Just 24 miles from Las Vegas, the views and beaches at Lake Mead National Recreation Area appeal to many tourists. Its beauty is deceiving though, as it’s known as the deadliest lake in the country. The lake attracts guests who like to swim, go boating, and cliff dive, however, not all of those who make the trip live to talk about it.
The Lake Mead National Recreation Area has endured hundreds of drownings over the years. Between 2006 and 2016 alone, there were 275 deaths at the lake, most of which could have been prevented with a lifejacket. It’s thought that the death toll is higher at this lake as people underestimate the strength of the current as well as the distance between coves.
Mount Washington, New Hampshire
At 6,288.2 feet, Mount Washington in New Hampshire is the highest mountain peak in the Northeastern United States. Also referred to as Agiocochook by some Native American tribes, parts of the mountain experience winds that reach speeds up to 231 miles per hour. Having some of the fastest wind speeds in the world that rival major hurricanes, it should come as no surprise that Mount Washington made this list.
Regardless of the time of year, temperatures on the mountain remain low and put visitors at risk of frostbite and hypothermia. There are parts of the mountain that are considered less dangerous, but tourists should never attempt to hike the mountain on their own. Snowstorms are common and come on suddenly, so only those with the proper equipment and attire can safely wander around Mount Washington.
China Walls, Hawaii
The China Walls are known for two things. It’s the ideal location to watch the sunset in Hawaii Kai, and a popular spot for cliff jumping. At any time of the day, you’ll find a younger crowd hanging out there with lounge chairs, a cooler, and maybe some snorkel gear. However, just like many places along the Hawaiian coasts, jumping into the water off the China Walls is incredibly risky.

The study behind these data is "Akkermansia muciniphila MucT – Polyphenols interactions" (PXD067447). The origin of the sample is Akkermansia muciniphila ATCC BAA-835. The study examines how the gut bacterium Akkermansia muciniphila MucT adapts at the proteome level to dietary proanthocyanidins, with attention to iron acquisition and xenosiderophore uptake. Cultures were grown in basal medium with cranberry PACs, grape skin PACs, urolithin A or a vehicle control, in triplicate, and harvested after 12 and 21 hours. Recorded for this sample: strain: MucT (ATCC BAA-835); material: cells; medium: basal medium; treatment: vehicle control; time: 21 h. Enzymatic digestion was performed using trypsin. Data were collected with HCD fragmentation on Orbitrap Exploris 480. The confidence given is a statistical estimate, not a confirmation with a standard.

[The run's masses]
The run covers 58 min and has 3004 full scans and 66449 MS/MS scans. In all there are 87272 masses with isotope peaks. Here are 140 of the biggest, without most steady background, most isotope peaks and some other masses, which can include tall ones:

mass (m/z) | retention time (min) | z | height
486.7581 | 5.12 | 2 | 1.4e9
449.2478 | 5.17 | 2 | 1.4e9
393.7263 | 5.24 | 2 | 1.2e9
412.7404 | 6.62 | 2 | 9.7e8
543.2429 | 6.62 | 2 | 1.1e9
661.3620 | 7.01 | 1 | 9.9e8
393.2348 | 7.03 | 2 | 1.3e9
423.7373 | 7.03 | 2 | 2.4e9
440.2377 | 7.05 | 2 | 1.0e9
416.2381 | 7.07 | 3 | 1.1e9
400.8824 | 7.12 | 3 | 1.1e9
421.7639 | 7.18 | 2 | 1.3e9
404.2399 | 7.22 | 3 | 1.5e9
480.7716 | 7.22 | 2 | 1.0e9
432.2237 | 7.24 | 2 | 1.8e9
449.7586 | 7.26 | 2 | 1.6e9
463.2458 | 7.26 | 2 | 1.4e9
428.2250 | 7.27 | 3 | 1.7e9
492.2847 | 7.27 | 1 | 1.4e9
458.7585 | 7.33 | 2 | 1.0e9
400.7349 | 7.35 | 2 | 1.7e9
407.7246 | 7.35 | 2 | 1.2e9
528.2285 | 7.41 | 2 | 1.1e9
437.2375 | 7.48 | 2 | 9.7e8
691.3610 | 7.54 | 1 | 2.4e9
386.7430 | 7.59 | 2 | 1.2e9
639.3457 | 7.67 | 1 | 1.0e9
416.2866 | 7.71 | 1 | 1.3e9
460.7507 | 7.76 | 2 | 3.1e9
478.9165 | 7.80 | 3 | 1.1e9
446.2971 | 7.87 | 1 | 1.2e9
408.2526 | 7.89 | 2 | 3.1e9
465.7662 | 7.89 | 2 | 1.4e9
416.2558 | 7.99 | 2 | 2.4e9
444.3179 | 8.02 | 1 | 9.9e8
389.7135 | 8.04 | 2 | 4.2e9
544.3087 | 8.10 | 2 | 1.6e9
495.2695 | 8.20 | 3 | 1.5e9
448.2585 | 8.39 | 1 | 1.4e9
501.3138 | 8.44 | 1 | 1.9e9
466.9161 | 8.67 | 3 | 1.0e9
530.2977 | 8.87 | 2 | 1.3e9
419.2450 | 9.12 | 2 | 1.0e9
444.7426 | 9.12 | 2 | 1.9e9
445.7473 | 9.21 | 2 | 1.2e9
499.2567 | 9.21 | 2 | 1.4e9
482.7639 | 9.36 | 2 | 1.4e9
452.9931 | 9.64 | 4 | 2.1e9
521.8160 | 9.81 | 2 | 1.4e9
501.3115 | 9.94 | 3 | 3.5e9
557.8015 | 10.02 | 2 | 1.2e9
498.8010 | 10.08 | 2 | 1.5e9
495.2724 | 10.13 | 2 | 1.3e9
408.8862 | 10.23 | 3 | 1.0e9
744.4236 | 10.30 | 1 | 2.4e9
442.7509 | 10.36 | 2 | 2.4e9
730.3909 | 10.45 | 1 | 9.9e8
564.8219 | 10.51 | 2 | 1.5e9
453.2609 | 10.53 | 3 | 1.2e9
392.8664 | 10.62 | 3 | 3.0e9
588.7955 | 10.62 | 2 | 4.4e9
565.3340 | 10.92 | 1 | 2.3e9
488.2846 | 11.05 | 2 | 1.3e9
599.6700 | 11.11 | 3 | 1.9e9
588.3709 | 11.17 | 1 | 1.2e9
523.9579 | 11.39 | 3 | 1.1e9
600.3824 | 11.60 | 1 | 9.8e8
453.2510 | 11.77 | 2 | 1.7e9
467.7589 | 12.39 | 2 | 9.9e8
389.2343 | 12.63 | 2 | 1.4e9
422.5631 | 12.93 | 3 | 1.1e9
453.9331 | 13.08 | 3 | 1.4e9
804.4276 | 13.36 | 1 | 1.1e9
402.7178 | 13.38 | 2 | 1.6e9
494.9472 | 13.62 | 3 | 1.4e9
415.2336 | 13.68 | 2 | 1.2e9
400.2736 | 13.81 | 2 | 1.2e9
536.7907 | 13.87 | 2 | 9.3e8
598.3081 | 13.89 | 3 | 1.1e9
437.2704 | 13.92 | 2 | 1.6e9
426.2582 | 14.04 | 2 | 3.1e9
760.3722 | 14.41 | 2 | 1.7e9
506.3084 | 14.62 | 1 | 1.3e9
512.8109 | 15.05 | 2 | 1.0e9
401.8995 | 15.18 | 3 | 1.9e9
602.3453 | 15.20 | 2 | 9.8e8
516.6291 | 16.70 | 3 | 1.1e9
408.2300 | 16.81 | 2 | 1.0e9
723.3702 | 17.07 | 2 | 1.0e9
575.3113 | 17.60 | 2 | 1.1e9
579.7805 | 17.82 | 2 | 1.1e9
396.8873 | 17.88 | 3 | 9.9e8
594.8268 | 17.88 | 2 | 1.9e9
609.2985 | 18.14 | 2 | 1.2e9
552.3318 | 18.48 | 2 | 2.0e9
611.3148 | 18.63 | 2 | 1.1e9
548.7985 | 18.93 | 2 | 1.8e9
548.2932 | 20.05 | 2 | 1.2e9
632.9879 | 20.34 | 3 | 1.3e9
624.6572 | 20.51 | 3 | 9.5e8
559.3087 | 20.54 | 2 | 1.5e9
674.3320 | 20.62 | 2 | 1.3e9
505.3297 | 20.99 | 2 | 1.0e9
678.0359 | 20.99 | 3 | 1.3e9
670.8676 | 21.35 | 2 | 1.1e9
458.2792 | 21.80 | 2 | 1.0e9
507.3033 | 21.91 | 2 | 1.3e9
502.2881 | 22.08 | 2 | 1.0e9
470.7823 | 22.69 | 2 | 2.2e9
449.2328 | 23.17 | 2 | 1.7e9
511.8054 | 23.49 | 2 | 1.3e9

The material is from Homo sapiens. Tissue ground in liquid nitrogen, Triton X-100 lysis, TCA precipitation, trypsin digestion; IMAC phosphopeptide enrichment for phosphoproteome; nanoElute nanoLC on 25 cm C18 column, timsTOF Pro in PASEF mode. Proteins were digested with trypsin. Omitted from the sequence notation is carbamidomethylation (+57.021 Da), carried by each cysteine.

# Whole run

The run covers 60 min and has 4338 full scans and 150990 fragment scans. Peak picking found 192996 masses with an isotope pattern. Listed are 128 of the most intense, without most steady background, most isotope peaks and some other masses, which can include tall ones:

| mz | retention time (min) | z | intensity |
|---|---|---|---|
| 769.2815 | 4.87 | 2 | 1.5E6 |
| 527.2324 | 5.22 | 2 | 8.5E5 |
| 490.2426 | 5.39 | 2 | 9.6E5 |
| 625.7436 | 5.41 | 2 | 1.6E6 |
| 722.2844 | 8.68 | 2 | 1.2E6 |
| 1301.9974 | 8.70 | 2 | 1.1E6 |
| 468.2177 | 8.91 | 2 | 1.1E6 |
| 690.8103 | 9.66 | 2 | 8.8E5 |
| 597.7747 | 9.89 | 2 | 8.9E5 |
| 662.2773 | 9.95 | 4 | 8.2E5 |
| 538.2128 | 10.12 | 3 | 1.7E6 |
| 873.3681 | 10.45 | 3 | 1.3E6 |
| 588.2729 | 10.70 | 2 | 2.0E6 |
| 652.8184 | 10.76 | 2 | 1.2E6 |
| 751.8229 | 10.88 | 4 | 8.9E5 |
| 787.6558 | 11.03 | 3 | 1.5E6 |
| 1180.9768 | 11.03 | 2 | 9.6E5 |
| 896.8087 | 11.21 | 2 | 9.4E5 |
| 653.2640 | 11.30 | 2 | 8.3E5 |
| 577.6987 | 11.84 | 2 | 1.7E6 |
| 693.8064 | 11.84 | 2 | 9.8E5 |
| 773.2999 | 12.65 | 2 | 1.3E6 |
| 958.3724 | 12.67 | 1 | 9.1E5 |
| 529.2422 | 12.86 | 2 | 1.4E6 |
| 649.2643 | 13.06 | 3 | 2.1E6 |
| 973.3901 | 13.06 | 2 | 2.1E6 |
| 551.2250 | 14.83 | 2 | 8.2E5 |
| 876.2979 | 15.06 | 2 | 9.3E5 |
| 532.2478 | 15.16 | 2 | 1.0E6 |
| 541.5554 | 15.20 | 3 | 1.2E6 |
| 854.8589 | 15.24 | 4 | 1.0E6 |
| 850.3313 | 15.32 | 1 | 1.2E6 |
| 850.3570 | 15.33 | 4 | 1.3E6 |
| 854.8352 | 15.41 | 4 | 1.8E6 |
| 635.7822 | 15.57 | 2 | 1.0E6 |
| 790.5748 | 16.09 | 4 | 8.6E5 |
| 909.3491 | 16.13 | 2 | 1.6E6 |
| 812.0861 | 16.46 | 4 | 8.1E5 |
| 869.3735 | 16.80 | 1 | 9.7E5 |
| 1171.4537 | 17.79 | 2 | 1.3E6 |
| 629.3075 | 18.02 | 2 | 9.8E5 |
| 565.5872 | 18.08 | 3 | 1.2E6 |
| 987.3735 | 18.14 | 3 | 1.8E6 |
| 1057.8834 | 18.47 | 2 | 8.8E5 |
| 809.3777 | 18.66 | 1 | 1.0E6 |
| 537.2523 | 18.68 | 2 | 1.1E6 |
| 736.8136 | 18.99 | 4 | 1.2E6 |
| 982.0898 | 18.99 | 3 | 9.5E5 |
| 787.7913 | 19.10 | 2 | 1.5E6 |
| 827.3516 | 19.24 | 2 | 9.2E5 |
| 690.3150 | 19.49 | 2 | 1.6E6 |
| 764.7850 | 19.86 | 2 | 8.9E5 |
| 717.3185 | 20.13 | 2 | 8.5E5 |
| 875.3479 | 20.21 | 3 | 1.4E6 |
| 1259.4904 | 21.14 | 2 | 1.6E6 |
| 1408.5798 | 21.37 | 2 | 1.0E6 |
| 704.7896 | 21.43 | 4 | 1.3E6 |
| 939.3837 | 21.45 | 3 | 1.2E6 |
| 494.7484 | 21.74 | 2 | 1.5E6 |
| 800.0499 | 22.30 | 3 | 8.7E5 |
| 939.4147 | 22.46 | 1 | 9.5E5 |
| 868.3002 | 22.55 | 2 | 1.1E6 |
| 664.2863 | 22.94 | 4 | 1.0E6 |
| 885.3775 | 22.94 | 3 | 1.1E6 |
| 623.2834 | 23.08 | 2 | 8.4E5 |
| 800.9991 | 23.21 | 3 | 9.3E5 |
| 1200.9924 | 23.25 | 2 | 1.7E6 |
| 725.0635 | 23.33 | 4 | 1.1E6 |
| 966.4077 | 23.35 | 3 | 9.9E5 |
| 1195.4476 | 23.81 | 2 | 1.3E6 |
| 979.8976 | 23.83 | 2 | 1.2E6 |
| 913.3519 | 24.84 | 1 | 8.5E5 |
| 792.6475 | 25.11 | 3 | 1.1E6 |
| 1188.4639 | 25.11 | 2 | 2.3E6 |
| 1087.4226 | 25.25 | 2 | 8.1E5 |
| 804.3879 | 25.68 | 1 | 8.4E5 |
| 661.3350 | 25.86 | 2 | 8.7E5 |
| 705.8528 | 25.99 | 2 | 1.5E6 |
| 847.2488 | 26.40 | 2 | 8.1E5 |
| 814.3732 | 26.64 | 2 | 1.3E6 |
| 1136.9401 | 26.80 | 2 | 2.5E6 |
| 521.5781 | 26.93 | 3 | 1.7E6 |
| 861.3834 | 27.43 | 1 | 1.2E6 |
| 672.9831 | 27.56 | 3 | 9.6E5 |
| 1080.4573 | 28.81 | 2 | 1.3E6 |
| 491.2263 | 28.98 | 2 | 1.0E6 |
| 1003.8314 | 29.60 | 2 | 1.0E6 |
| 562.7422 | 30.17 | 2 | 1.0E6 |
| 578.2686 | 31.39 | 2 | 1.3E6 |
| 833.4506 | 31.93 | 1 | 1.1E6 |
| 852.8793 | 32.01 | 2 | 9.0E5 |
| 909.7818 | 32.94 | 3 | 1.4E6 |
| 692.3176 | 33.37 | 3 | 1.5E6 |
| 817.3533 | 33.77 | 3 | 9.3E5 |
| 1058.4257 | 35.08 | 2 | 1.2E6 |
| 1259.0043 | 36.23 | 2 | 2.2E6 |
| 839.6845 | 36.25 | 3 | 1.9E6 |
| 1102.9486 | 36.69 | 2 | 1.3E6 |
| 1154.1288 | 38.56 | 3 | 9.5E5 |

The rough waters make getting in and out quite difficult. Even the most skilled swimmers have trouble. Since the area is surrounded by cliffs, it only takes one big wave for a dip in the ocean to become deadly. Even those who don’t jump in the water willingly are at risk, as the cliffs are known for being slippery. If you’re not the best swimmer, it’s best to stay clear of the wall’s edge.
Alcatraz, San Francisco
Considered one of the most haunted places in the world, Alcatraz prison isn't for faint-hearted tourists. Located on an island in the Bay of San Francisco, it’s known for housing some of the most notorious criminals, including Al Capone, George “Machine Gun” Kelly, and Arthur “Doc” Barker. Additionally, it’s the sight of some gruesome mistreatment, as prisoners were punished by being sent to what they called the “strip cell.”
The “strip cell” was a dark, steel room with just a hole which prisoners would use as a toilet, and is said to be the cause of so many lingering spirits. Visitors have reported seeing glowing eyes, hearing crying, cold spots, and much more. If you don’t believe in ghosts, then this well-known tourist attraction isn’t dangerous at all!
Rocky Mountain National Park, Colorado
Rocky Mountain National Park in Colorado is home to hundreds of wildlife varieties. Everything from elks and moose to black bears and cougars lives within the 265,461 acres of land. That’s not what makes the park so dangerous though. Rockslides are a common yet unexpected occurrence which has led to many injuries and some deaths over the years. But that’s not all.
Lighting strikes are unusually common in the park and are often deadly. As they are both unexpected and unavoidable, there’s little that can be done about this. Inexperienced hikers who wander around Rocky Mountain National Park without the proper equipment are far more likely to fall victim to these natural circumstances.